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Sexually transmitted infections (STIs) continue to be a major public health concern in the United Kingdom (UK). Epidemiological models have shown that narrowing the time between STI diagnosis and treatment may reduce the population burden of infection, and rapid, accurate point-of-care tests (POCTs) have potential for increasing correct treatment and mitigating the spread of antimicrobial resistance (AMR). We developed the Precise social science programme to incorporate clinician and patient opinions on potential designs and implementation of new POCTs for multiple STIs and AMR detection. We conducted qualitative research, consisting of informal interviews with clinicians and semi-structured in-depth interviews with patients, in six sexual health clinics in the UK. Interviews with clinicians focused on how the new POCTs would likely be implemented into clinical care; these new clinical pathways were then posed to patients in in-depth interviews. Patient interviews showed acceptability of POCTs, however, willingness to wait in clinic for test results depended on the context of patients' sexual healthcare seeking. Patients reporting frequent healthcare visits often based their expectations and opinions of services and POCTs on previous visits. Patients' suggestions for implementation of POCTs included provision of information on service changes and targeting tests to patients concerned they are infected. Our data suggests that patients may accept new POCT pathways if they are given information on these changes prior to attending services and to consider implementing POCTs among patients who are anxious about their infection status and/or who are experiencing symptoms.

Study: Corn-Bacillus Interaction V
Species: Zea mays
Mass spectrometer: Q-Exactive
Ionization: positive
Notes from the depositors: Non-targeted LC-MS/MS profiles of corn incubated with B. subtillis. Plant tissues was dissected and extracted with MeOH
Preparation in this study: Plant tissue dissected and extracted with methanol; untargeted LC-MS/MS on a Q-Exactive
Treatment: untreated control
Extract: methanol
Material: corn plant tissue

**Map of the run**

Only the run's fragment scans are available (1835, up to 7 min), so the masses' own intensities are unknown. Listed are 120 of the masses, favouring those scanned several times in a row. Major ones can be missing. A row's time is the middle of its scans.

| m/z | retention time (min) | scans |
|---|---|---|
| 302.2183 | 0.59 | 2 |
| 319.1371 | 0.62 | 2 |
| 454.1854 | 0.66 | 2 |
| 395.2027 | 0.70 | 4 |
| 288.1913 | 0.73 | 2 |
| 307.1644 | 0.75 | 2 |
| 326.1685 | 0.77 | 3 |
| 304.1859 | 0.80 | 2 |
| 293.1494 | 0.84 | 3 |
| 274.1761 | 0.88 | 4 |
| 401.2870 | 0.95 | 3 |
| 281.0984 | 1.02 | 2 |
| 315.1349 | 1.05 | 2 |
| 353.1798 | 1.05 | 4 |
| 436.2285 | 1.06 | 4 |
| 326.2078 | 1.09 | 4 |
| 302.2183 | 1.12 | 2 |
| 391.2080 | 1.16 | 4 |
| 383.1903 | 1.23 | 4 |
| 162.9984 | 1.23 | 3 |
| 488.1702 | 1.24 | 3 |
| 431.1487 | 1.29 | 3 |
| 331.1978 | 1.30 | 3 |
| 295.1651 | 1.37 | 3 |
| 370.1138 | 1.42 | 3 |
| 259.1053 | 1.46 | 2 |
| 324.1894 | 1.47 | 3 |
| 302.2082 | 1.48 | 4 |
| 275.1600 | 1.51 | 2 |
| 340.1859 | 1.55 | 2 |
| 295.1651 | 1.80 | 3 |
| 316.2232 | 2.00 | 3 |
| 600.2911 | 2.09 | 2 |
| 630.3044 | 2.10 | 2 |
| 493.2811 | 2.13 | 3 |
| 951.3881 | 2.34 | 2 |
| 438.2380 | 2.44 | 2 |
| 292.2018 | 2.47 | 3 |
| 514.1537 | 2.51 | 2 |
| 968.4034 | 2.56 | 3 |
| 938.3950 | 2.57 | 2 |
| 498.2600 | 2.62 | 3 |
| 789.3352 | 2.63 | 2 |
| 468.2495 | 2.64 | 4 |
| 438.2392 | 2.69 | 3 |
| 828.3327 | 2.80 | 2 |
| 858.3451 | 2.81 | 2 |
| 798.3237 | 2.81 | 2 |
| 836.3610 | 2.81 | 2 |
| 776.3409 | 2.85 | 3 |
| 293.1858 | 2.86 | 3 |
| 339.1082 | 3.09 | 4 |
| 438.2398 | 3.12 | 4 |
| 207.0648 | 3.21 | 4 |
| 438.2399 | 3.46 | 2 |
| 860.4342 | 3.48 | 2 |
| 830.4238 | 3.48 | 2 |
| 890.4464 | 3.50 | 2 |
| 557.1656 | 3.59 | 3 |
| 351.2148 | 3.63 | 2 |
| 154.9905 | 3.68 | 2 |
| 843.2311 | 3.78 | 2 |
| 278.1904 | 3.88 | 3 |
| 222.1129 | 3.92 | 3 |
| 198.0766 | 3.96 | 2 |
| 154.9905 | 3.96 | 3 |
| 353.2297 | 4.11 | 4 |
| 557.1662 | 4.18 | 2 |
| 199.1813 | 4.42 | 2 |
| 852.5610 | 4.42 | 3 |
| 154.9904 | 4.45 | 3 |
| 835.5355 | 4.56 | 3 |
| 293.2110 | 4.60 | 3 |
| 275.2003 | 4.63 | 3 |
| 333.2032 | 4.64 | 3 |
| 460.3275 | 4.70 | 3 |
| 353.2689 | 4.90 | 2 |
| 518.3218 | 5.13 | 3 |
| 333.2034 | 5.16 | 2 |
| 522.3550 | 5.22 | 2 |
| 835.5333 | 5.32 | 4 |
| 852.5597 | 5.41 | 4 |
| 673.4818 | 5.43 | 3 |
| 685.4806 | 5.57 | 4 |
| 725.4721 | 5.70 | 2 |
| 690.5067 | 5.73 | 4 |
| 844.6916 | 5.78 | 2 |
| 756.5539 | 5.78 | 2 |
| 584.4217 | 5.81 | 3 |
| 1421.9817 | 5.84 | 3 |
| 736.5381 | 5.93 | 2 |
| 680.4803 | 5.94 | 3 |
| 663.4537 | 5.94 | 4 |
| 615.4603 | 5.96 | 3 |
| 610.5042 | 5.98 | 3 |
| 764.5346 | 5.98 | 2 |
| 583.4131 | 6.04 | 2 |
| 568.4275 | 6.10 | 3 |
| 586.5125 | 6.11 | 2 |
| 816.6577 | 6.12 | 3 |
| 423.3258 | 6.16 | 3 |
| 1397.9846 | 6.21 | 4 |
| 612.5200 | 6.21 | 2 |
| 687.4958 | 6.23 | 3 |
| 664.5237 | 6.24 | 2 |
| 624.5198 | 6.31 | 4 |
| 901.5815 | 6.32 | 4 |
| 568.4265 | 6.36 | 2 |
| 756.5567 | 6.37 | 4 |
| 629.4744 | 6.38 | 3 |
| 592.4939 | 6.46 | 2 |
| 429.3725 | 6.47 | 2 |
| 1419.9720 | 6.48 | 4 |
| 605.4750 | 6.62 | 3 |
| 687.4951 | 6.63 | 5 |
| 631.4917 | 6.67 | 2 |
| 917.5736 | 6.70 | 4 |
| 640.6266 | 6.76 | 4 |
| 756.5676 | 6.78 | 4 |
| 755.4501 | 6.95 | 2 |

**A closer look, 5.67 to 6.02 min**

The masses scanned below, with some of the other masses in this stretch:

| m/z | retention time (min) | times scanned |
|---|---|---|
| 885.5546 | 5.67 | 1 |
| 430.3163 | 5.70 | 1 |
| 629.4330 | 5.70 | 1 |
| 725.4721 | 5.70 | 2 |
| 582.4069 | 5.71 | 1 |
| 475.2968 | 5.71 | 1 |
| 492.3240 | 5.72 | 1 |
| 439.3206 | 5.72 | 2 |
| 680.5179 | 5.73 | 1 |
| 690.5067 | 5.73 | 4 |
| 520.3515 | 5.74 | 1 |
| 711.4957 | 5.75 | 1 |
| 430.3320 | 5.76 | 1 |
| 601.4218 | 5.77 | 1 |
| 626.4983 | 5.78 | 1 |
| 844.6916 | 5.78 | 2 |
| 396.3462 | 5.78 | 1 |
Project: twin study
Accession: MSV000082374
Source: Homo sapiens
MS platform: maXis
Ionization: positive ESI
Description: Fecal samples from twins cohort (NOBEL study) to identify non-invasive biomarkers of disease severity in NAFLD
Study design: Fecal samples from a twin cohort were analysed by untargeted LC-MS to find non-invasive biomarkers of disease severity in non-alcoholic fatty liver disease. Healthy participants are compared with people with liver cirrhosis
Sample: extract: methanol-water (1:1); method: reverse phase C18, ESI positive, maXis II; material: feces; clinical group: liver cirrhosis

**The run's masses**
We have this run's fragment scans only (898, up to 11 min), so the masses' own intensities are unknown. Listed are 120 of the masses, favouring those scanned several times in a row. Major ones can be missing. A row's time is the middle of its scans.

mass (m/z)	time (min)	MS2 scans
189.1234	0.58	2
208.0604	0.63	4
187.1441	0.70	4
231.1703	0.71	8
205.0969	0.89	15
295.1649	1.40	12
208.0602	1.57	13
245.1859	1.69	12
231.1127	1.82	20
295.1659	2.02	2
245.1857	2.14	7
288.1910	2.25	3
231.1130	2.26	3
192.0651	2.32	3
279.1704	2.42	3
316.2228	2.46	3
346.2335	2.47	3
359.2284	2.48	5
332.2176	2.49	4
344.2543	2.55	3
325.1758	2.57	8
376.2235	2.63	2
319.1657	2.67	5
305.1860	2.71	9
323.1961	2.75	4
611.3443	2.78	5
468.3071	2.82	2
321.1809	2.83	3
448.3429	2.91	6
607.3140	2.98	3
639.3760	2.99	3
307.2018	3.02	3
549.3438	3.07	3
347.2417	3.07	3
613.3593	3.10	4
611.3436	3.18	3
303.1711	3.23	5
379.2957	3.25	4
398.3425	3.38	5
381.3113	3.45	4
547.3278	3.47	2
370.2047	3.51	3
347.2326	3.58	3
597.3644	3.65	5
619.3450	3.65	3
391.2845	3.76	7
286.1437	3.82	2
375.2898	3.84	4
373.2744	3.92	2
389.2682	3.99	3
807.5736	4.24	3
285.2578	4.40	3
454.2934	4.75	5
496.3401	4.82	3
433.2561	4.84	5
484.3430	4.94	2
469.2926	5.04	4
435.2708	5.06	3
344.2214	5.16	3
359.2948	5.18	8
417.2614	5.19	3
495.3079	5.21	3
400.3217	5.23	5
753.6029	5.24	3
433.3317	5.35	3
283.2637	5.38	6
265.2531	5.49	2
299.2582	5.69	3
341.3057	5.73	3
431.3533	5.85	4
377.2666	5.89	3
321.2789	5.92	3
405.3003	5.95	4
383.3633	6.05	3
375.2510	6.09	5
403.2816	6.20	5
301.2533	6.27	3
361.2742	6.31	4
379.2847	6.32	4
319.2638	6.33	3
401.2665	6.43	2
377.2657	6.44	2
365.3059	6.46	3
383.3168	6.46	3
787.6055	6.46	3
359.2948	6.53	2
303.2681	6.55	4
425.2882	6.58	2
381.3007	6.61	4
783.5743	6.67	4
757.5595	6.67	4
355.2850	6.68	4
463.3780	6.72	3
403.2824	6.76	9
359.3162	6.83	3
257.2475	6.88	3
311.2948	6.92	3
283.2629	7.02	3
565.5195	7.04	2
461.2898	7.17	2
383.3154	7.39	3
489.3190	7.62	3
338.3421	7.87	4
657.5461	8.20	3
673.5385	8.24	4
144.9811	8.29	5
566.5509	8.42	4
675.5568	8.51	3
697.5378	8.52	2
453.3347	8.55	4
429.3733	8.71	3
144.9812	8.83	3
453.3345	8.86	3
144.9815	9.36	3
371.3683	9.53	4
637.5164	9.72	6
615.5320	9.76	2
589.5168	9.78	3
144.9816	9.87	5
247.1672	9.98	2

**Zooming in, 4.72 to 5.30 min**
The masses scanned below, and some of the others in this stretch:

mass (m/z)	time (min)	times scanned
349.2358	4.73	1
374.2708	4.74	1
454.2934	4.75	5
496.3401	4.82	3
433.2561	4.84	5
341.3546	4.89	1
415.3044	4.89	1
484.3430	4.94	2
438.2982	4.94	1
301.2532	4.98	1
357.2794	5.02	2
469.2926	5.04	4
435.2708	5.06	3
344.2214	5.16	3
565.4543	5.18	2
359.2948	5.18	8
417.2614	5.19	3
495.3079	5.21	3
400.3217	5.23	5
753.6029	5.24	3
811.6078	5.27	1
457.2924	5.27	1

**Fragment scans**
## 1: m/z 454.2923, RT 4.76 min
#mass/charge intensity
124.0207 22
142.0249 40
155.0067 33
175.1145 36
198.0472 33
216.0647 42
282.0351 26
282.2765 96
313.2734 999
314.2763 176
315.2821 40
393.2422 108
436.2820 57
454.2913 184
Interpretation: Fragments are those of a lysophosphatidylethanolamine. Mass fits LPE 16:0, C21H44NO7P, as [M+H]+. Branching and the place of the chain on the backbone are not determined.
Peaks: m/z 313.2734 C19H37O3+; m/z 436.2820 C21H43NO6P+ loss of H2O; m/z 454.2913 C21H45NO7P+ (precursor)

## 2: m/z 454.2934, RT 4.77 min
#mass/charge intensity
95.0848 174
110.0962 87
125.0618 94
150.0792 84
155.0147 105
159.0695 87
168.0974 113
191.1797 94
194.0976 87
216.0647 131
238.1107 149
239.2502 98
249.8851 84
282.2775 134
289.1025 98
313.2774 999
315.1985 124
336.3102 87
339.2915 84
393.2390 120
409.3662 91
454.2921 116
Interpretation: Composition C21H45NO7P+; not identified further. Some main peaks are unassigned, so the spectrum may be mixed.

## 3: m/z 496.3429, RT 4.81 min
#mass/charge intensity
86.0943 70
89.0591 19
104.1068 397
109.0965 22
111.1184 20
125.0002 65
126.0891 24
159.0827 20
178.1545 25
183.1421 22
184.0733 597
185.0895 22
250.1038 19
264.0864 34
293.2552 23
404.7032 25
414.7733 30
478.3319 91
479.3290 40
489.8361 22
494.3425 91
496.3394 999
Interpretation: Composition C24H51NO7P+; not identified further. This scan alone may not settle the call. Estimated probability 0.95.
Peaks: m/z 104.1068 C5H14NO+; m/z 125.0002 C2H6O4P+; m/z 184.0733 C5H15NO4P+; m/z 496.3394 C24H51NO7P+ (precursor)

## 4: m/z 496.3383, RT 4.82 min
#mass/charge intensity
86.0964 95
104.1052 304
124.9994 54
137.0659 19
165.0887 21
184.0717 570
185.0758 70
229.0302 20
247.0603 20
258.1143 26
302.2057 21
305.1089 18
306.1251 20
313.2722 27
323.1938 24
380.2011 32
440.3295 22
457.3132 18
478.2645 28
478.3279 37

Original publication





PloS one

Publication Date





St George's University of London, Institute for Infection and Immunity, Applied Diagnostic Research and Evaluation Unit, London, United Kingdom.


Humans, Sexually Transmitted Diseases, Anti-Bacterial Agents, Drug Resistance, Bacterial, Adolescent, Adult, Middle Aged, Female, Male, Point-of-Care Testing, United Kingdom